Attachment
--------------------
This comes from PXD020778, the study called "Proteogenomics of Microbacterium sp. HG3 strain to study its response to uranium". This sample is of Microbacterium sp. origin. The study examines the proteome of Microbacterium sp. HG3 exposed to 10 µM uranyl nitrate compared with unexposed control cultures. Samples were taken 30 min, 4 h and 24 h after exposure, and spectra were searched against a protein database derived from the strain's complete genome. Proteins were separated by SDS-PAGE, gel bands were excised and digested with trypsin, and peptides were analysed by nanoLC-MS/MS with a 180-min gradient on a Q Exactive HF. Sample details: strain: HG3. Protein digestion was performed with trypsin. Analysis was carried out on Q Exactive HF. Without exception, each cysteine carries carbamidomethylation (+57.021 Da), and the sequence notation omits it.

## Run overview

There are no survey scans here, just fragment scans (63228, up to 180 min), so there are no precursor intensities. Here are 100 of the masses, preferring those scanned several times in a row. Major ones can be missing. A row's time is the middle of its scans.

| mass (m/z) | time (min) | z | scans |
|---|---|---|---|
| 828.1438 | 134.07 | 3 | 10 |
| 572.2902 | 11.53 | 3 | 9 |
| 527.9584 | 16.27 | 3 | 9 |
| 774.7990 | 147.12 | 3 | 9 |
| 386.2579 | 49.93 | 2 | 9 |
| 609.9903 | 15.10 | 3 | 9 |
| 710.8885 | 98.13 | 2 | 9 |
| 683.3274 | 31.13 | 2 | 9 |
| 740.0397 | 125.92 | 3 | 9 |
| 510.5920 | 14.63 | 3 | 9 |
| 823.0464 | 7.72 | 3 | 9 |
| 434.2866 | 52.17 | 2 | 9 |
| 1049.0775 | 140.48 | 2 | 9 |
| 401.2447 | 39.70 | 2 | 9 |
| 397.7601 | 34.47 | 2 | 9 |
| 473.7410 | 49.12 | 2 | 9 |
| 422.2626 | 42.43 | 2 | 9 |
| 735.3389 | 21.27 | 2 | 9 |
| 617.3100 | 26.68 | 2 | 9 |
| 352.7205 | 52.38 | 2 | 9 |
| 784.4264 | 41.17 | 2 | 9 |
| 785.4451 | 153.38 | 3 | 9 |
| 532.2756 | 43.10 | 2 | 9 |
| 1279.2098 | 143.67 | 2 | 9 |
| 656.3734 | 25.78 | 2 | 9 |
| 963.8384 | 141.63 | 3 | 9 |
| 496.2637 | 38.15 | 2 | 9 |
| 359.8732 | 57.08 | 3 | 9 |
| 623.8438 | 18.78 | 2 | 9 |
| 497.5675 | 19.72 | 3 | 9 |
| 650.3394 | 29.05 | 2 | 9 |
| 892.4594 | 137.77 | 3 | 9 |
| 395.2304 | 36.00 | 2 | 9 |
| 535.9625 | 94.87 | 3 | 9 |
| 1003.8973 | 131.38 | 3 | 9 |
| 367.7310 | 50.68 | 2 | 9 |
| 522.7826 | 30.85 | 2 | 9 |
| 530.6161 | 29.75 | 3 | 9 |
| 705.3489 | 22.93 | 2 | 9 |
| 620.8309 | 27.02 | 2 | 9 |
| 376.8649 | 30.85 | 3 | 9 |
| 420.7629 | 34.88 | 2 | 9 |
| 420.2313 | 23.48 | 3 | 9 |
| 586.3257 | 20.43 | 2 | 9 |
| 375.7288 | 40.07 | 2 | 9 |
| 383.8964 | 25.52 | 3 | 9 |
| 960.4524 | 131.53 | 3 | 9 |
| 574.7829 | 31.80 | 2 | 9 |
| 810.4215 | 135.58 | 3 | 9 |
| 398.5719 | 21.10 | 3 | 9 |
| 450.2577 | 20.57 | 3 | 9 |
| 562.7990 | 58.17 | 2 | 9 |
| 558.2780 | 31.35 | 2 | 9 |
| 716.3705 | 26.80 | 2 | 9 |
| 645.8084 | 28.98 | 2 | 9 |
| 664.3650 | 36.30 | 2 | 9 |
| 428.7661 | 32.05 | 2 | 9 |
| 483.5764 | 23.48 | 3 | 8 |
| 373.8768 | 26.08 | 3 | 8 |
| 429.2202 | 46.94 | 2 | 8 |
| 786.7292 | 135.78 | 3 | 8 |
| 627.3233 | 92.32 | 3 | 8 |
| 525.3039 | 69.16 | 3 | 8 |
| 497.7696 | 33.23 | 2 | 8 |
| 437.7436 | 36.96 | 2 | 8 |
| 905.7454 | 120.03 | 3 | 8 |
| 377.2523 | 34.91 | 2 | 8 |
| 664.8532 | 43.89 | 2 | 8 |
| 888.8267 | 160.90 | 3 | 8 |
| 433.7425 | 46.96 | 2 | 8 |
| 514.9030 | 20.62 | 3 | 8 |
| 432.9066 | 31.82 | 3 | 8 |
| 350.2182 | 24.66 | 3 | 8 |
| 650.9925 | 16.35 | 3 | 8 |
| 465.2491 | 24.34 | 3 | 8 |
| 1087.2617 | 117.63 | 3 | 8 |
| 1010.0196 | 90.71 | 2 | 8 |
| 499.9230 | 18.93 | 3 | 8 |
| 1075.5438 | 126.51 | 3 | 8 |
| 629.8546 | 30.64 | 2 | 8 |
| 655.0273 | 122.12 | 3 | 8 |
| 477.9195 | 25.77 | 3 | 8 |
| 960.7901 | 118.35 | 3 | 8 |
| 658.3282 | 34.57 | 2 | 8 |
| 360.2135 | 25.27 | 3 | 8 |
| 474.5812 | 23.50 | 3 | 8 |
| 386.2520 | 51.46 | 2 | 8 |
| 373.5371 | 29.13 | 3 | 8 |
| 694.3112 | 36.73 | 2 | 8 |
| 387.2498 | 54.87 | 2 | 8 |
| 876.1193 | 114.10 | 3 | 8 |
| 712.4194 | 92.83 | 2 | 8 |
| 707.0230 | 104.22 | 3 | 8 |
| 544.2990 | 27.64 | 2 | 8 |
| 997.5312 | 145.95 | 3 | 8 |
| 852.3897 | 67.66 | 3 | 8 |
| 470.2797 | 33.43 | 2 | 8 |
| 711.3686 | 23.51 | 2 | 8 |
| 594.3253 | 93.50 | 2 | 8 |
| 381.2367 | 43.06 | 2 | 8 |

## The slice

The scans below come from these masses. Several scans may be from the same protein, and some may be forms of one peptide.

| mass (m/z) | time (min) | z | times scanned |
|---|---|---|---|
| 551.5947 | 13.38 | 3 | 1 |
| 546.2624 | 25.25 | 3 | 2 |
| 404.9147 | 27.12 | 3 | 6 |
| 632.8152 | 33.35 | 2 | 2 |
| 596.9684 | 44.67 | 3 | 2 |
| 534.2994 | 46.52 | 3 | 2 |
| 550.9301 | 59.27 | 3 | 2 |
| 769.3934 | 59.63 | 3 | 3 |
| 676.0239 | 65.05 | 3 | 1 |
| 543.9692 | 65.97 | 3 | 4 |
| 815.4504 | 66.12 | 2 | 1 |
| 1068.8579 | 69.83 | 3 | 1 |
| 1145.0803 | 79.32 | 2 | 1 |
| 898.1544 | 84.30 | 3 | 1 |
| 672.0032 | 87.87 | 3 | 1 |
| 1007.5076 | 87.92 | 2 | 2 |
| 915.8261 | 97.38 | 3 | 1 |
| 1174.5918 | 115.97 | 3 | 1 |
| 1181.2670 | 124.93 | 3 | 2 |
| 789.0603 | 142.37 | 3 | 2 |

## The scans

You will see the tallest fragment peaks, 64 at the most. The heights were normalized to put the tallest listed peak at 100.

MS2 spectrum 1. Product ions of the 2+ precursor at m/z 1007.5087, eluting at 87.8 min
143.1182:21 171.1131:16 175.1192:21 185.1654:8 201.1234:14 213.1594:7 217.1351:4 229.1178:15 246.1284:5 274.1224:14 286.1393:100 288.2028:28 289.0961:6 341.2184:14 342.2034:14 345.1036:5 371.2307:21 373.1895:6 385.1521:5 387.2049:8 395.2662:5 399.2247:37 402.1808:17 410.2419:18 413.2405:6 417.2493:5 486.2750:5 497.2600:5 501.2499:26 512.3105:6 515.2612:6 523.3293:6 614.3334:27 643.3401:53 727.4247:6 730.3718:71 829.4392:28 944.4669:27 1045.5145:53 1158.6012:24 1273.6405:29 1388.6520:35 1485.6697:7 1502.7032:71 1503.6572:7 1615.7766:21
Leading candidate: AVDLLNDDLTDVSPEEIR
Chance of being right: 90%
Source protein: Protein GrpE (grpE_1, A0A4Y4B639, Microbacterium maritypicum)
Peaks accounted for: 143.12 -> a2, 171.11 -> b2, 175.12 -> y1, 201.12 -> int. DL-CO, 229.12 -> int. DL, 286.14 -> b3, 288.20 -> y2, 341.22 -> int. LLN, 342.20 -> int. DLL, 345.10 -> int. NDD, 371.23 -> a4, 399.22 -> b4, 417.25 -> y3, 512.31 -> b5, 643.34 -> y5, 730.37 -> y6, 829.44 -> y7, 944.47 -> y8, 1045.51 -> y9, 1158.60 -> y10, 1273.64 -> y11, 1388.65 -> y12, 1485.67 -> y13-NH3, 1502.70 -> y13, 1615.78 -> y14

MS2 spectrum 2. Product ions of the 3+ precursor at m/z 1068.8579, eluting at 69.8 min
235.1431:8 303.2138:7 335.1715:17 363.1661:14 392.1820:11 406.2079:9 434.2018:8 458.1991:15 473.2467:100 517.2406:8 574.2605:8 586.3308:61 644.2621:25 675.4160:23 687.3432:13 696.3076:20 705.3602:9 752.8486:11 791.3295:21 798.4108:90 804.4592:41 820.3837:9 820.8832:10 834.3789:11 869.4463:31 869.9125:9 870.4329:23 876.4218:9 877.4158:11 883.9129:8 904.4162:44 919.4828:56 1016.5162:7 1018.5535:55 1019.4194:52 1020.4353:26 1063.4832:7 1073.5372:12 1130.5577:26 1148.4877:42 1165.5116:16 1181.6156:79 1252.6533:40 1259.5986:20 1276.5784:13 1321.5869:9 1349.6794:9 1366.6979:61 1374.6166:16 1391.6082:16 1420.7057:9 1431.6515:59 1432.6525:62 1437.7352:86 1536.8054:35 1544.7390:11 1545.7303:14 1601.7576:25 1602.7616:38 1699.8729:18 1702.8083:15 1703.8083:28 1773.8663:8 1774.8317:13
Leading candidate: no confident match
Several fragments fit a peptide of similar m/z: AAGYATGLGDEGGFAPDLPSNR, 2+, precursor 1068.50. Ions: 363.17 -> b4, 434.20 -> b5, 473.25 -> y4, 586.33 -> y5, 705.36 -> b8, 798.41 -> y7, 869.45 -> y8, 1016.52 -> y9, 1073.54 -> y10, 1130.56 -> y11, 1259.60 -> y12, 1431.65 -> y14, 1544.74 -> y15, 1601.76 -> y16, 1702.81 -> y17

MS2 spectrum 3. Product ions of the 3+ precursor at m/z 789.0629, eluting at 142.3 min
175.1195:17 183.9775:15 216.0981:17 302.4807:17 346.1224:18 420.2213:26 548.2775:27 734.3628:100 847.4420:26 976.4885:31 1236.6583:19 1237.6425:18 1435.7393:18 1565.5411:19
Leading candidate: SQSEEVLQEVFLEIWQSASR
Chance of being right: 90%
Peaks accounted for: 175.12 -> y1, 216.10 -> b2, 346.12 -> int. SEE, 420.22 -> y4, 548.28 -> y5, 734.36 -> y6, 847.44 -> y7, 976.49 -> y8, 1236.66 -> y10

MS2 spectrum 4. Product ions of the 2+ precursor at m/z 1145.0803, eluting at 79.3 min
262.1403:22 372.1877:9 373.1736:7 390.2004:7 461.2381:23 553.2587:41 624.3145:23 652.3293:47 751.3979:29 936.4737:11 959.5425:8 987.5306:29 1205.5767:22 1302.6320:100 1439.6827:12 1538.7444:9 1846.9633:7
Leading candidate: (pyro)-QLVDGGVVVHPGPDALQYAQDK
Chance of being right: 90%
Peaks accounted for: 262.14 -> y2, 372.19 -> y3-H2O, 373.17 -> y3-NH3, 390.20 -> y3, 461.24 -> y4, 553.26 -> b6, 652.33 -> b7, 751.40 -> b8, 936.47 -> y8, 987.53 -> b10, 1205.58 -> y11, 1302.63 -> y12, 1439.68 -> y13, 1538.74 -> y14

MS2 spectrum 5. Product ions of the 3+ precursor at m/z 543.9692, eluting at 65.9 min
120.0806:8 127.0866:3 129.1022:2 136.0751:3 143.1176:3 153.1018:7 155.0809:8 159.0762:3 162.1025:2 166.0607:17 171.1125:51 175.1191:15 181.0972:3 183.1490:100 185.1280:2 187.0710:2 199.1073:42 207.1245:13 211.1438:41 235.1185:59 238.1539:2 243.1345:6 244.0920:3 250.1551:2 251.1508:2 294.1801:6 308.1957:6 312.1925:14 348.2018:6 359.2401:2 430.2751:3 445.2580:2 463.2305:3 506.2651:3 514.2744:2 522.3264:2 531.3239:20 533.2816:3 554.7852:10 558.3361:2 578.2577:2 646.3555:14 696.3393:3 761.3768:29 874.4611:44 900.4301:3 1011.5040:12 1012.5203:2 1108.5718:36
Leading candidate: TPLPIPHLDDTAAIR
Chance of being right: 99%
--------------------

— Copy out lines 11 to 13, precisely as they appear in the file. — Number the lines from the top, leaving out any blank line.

| 609.9903 | 15.10 | 3 | 9 |
| 710.8885 | 98.13 | 2 | 9 |
| 683.3274 | 31.13 | 2 | 9 |